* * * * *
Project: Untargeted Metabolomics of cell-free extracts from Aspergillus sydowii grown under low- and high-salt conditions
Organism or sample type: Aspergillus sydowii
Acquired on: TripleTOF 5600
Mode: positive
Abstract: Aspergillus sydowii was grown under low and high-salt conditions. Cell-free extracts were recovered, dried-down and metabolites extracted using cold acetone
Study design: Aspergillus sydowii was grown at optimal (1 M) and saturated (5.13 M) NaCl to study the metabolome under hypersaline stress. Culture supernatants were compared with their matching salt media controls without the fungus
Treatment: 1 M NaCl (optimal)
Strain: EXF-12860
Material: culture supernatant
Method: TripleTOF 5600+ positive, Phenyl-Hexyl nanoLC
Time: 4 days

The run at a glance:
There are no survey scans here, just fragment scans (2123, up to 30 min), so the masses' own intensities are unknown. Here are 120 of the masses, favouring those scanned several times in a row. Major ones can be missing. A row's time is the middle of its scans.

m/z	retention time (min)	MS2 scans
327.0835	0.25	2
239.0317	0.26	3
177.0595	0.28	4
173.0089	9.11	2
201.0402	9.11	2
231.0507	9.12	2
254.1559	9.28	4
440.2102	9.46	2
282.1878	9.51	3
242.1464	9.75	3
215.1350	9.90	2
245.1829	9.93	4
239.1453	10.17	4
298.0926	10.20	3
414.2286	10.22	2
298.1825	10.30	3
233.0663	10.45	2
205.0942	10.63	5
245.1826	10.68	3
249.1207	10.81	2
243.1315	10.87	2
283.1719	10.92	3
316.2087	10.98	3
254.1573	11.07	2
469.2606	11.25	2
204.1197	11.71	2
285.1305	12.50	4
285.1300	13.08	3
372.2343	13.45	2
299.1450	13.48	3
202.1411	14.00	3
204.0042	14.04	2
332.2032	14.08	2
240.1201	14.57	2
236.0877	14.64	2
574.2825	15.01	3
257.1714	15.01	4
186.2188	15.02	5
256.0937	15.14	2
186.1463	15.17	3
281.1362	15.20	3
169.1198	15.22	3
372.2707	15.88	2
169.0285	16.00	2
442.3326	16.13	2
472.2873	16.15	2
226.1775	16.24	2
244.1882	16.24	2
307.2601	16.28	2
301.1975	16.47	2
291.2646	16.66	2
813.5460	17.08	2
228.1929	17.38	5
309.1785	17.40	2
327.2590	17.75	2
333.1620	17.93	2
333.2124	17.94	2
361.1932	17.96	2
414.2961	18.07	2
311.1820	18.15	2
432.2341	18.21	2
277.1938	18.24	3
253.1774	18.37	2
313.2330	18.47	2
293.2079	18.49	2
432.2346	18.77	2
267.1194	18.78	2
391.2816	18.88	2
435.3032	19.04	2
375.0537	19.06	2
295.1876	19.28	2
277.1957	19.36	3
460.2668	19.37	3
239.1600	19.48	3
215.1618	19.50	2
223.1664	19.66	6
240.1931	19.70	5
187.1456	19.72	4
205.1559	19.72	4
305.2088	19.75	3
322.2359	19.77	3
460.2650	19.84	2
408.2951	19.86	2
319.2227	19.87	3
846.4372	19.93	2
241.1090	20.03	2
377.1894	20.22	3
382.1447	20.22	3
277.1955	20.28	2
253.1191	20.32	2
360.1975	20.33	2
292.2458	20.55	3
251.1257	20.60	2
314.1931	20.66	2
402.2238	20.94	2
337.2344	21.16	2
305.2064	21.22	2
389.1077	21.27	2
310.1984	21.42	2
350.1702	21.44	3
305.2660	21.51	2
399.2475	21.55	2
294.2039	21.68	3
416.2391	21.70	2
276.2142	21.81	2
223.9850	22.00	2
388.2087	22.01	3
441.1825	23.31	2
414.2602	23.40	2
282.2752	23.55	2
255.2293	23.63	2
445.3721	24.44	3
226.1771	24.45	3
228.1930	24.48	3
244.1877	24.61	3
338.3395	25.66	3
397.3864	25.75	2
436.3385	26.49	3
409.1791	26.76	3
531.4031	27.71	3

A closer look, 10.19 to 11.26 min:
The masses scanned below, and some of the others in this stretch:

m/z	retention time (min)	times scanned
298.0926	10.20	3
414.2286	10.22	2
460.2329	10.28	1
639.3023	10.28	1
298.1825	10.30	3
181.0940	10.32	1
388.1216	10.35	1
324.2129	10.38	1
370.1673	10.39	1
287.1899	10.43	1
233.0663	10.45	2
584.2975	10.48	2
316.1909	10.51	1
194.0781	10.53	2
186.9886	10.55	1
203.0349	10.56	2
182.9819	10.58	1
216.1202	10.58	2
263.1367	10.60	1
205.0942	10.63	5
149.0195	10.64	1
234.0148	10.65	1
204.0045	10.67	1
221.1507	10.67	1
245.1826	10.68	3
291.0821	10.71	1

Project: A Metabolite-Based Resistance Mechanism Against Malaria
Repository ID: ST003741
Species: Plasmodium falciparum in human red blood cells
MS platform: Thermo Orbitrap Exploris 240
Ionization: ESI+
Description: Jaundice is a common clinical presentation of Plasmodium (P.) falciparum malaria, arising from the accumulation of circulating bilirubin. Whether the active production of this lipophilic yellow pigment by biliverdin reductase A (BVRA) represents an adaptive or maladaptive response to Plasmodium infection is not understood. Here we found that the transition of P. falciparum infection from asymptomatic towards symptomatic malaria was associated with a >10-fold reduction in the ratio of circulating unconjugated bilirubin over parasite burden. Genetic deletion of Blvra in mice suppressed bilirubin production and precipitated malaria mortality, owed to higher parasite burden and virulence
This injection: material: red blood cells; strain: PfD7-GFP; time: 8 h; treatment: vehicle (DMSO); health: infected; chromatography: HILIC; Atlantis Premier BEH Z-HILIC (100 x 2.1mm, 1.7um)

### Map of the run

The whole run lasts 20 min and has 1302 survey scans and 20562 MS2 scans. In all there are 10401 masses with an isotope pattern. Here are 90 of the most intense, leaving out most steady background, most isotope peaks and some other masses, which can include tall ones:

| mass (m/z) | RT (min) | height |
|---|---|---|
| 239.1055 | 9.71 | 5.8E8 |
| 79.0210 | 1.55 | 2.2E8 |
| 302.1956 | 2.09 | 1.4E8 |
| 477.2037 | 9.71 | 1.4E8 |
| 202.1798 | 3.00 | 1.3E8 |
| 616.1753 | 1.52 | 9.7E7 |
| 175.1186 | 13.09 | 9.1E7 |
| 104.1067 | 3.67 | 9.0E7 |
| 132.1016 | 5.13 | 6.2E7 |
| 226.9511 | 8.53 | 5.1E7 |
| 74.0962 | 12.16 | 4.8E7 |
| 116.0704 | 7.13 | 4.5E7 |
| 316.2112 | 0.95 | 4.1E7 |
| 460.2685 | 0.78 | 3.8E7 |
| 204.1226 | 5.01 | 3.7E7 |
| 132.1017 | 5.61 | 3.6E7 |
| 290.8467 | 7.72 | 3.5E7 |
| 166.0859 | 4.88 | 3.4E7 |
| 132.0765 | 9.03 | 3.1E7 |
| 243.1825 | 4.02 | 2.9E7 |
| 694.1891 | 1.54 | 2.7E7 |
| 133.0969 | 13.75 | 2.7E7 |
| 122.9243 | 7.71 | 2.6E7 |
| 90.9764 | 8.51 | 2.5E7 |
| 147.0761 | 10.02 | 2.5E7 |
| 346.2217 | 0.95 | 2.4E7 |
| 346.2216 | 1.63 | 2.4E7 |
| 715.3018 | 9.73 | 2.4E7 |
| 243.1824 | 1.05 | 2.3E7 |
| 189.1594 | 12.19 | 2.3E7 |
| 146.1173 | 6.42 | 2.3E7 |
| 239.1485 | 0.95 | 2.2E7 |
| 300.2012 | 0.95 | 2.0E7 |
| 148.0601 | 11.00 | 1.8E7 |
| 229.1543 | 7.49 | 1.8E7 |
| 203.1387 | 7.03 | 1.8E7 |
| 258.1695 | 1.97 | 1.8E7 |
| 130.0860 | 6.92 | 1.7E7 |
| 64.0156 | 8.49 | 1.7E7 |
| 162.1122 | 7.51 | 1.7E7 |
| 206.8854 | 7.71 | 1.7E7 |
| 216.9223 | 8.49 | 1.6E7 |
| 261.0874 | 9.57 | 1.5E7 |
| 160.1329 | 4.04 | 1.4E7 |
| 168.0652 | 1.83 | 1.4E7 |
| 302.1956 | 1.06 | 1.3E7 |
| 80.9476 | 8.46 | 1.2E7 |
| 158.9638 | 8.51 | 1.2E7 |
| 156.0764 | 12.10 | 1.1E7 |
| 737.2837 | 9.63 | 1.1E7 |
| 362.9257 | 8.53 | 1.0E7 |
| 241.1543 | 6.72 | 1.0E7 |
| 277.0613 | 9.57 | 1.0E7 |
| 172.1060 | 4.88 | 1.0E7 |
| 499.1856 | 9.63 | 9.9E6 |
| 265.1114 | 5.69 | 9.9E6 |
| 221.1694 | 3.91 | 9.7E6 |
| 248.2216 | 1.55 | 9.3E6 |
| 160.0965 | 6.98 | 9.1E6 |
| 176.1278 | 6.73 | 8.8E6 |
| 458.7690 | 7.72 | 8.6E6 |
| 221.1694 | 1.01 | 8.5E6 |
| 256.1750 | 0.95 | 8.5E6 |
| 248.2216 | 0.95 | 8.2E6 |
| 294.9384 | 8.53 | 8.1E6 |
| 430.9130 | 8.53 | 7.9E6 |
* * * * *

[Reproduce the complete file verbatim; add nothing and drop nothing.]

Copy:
Project: Untargeted Metabolomics of cell-free extracts from Aspergillus sydowii grown under low- and high-salt conditions
Organism or sample type: Aspergillus sydowii
Acquired on: TripleTOF 5600
Mode: positive
Abstract: Aspergillus sydowii was grown under low and high-salt conditions. Cell-free extracts were recovered, dried-down and metabolites extracted using cold acetone
Study design: Aspergillus sydowii was grown at optimal (1 M) and saturated (5.13 M) NaCl to study the metabolome under hypersaline stress. Culture supernatants were compared with their matching salt media controls without the fungus
Treatment: 1 M NaCl (optimal)
Strain: EXF-12860
Material: culture supernatant
Method: TripleTOF 5600+ positive, Phenyl-Hexyl nanoLC
Time: 4 days

The run at a glance:
There are no survey scans here, just fragment scans (2123, up to 30 min), so the masses' own intensities are unknown. Here are 120 of the masses, favouring those scanned several times in a row. Major ones can be missing. A row's time is the middle of its scans.

m/z	retention time (min)	MS2 scans
327.0835	0.25	2
239.0317	0.26	3
177.0595	0.28	4
173.0089	9.11	2
201.0402	9.11	2
231.0507	9.12	2
254.1559	9.28	4
440.2102	9.46	2
282.1878	9.51	3
242.1464	9.75	3
215.1350	9.90	2
245.1829	9.93	4
239.1453	10.17	4
298.0926	10.20	3
414.2286	10.22	2
298.1825	10.30	3
233.0663	10.45	2
205.0942	10.63	5
245.1826	10.68	3
249.1207	10.81	2
243.1315	10.87	2
283.1719	10.92	3
316.2087	10.98	3
254.1573	11.07	2
469.2606	11.25	2
204.1197	11.71	2
285.1305	12.50	4
285.1300	13.08	3
372.2343	13.45	2
299.1450	13.48	3
202.1411	14.00	3
204.0042	14.04	2
332.2032	14.08	2
240.1201	14.57	2
236.0877	14.64	2
574.2825	15.01	3
257.1714	15.01	4
186.2188	15.02	5
256.0937	15.14	2
186.1463	15.17	3
281.1362	15.20	3
169.1198	15.22	3
372.2707	15.88	2
169.0285	16.00	2
442.3326	16.13	2
472.2873	16.15	2
226.1775	16.24	2
244.1882	16.24	2
307.2601	16.28	2
301.1975	16.47	2
291.2646	16.66	2
813.5460	17.08	2
228.1929	17.38	5
309.1785	17.40	2
327.2590	17.75	2
333.1620	17.93	2
333.2124	17.94	2
361.1932	17.96	2
414.2961	18.07	2
311.1820	18.15	2
432.2341	18.21	2
277.1938	18.24	3
253.1774	18.37	2
313.2330	18.47	2
293.2079	18.49	2
432.2346	18.77	2
267.1194	18.78	2
391.2816	18.88	2
435.3032	19.04	2
375.0537	19.06	2
295.1876	19.28	2
277.1957	19.36	3
460.2668	19.37	3
239.1600	19.48	3
215.1618	19.50	2
223.1664	19.66	6
240.1931	19.70	5
187.1456	19.72	4
205.1559	19.72	4
305.2088	19.75	3
322.2359	19.77	3
460.2650	19.84	2
408.2951	19.86	2
319.2227	19.87	3
846.4372	19.93	2
241.1090	20.03	2
377.1894	20.22	3
382.1447	20.22	3
277.1955	20.28	2
253.1191	20.32	2
360.1975	20.33	2
292.2458	20.55	3
251.1257	20.60	2
314.1931	20.66	2
402.2238	20.94	2
337.2344	21.16	2
305.2064	21.22	2
389.1077	21.27	2
310.1984	21.42	2
350.1702	21.44	3
305.2660	21.51	2
399.2475	21.55	2
294.2039	21.68	3
416.2391	21.70	2
276.2142	21.81	2
223.9850	22.00	2
388.2087	22.01	3
441.1825	23.31	2
414.2602	23.40	2
282.2752	23.55	2
255.2293	23.63	2
445.3721	24.44	3
226.1771	24.45	3
228.1930	24.48	3
244.1877	24.61	3
338.3395	25.66	3
397.3864	25.75	2
436.3385	26.49	3
409.1791	26.76	3
531.4031	27.71	3

A closer look, 10.19 to 11.26 min:
The masses scanned below, and some of the others in this stretch:

m/z	retention time (min)	times scanned
298.0926	10.20	3
414.2286	10.22	2
460.2329	10.28	1
639.3023	10.28	1
298.1825	10.30	3
181.0940	10.32	1
388.1216	10.35	1
324.2129	10.38	1
370.1673	10.39	1
287.1899	10.43	1
233.0663	10.45	2
584.2975	10.48	2
316.1909	10.51	1
194.0781	10.53	2
186.9886	10.55	1
203.0349	10.56	2
182.9819	10.58	1
216.1202	10.58	2
263.1367	10.60	1
205.0942	10.63	5
149.0195	10.64	1
234.0148	10.65	1
204.0045	10.67	1
221.1507	10.67	1
245.1826	10.68	3
291.0821	10.71	1

Project: A Metabolite-Based Resistance Mechanism Against Malaria
Repository ID: ST003741
Species: Plasmodium falciparum in human red blood cells
MS platform: Thermo Orbitrap Exploris 240
Ionization: ESI+
Description: Jaundice is a common clinical presentation of Plasmodium (P.) falciparum malaria, arising from the accumulation of circulating bilirubin. Whether the active production of this lipophilic yellow pigment by biliverdin reductase A (BVRA) represents an adaptive or maladaptive response to Plasmodium infection is not understood. Here we found that the transition of P. falciparum infection from asymptomatic towards symptomatic malaria was associated with a >10-fold reduction in the ratio of circulating unconjugated bilirubin over parasite burden. Genetic deletion of Blvra in mice suppressed bilirubin production and precipitated malaria mortality, owed to higher parasite burden and virulence
This injection: material: red blood cells; strain: PfD7-GFP; time: 8 h; treatment: vehicle (DMSO); health: infected; chromatography: HILIC; Atlantis Premier BEH Z-HILIC (100 x 2.1mm, 1.7um)

### Map of the run

The whole run lasts 20 min and has 1302 survey scans and 20562 MS2 scans. In all there are 10401 masses with an isotope pattern. Here are 90 of the most intense, leaving out most steady background, most isotope peaks and some other masses, which can include tall ones:

| mass (m/z) | RT (min) | height |
|---|---|---|
| 239.1055 | 9.71 | 5.8E8 |
| 79.0210 | 1.55 | 2.2E8 |
| 302.1956 | 2.09 | 1.4E8 |
| 477.2037 | 9.71 | 1.4E8 |
| 202.1798 | 3.00 | 1.3E8 |
| 616.1753 | 1.52 | 9.7E7 |
| 175.1186 | 13.09 | 9.1E7 |
| 104.1067 | 3.67 | 9.0E7 |
| 132.1016 | 5.13 | 6.2E7 |
| 226.9511 | 8.53 | 5.1E7 |
| 74.0962 | 12.16 | 4.8E7 |
| 116.0704 | 7.13 | 4.5E7 |
| 316.2112 | 0.95 | 4.1E7 |
| 460.2685 | 0.78 | 3.8E7 |
| 204.1226 | 5.01 | 3.7E7 |
| 132.1017 | 5.61 | 3.6E7 |
| 290.8467 | 7.72 | 3.5E7 |
| 166.0859 | 4.88 | 3.4E7 |
| 132.0765 | 9.03 | 3.1E7 |
| 243.1825 | 4.02 | 2.9E7 |
| 694.1891 | 1.54 | 2.7E7 |
| 133.0969 | 13.75 | 2.7E7 |
| 122.9243 | 7.71 | 2.6E7 |
| 90.9764 | 8.51 | 2.5E7 |
| 147.0761 | 10.02 | 2.5E7 |
| 346.2217 | 0.95 | 2.4E7 |
| 346.2216 | 1.63 | 2.4E7 |
| 715.3018 | 9.73 | 2.4E7 |
| 243.1824 | 1.05 | 2.3E7 |
| 189.1594 | 12.19 | 2.3E7 |
| 146.1173 | 6.42 | 2.3E7 |
| 239.1485 | 0.95 | 2.2E7 |
| 300.2012 | 0.95 | 2.0E7 |
| 148.0601 | 11.00 | 1.8E7 |
| 229.1543 | 7.49 | 1.8E7 |
| 203.1387 | 7.03 | 1.8E7 |
| 258.1695 | 1.97 | 1.8E7 |
| 130.0860 | 6.92 | 1.7E7 |
| 64.0156 | 8.49 | 1.7E7 |
| 162.1122 | 7.51 | 1.7E7 |
| 206.8854 | 7.71 | 1.7E7 |
| 216.9223 | 8.49 | 1.6E7 |
| 261.0874 | 9.57 | 1.5E7 |
| 160.1329 | 4.04 | 1.4E7 |
| 168.0652 | 1.83 | 1.4E7 |
| 302.1956 | 1.06 | 1.3E7 |
| 80.9476 | 8.46 | 1.2E7 |
| 158.9638 | 8.51 | 1.2E7 |
| 156.0764 | 12.10 | 1.1E7 |
| 737.2837 | 9.63 | 1.1E7 |
| 362.9257 | 8.53 | 1.0E7 |
| 241.1543 | 6.72 | 1.0E7 |
| 277.0613 | 9.57 | 1.0E7 |
| 172.1060 | 4.88 | 1.0E7 |
| 499.1856 | 9.63 | 9.9E6 |
| 265.1114 | 5.69 | 9.9E6 |
| 221.1694 | 3.91 | 9.7E6 |
| 248.2216 | 1.55 | 9.3E6 |
| 160.0965 | 6.98 | 9.1E6 |
| 176.1278 | 6.73 | 8.8E6 |
| 458.7690 | 7.72 | 8.6E6 |
| 221.1694 | 1.01 | 8.5E6 |
| 256.1750 | 0.95 | 8.5E6 |
| 248.2216 | 0.95 | 8.2E6 |
| 294.9384 | 8.53 | 8.1E6 |
| 430.9130 | 8.53 | 7.9E6 |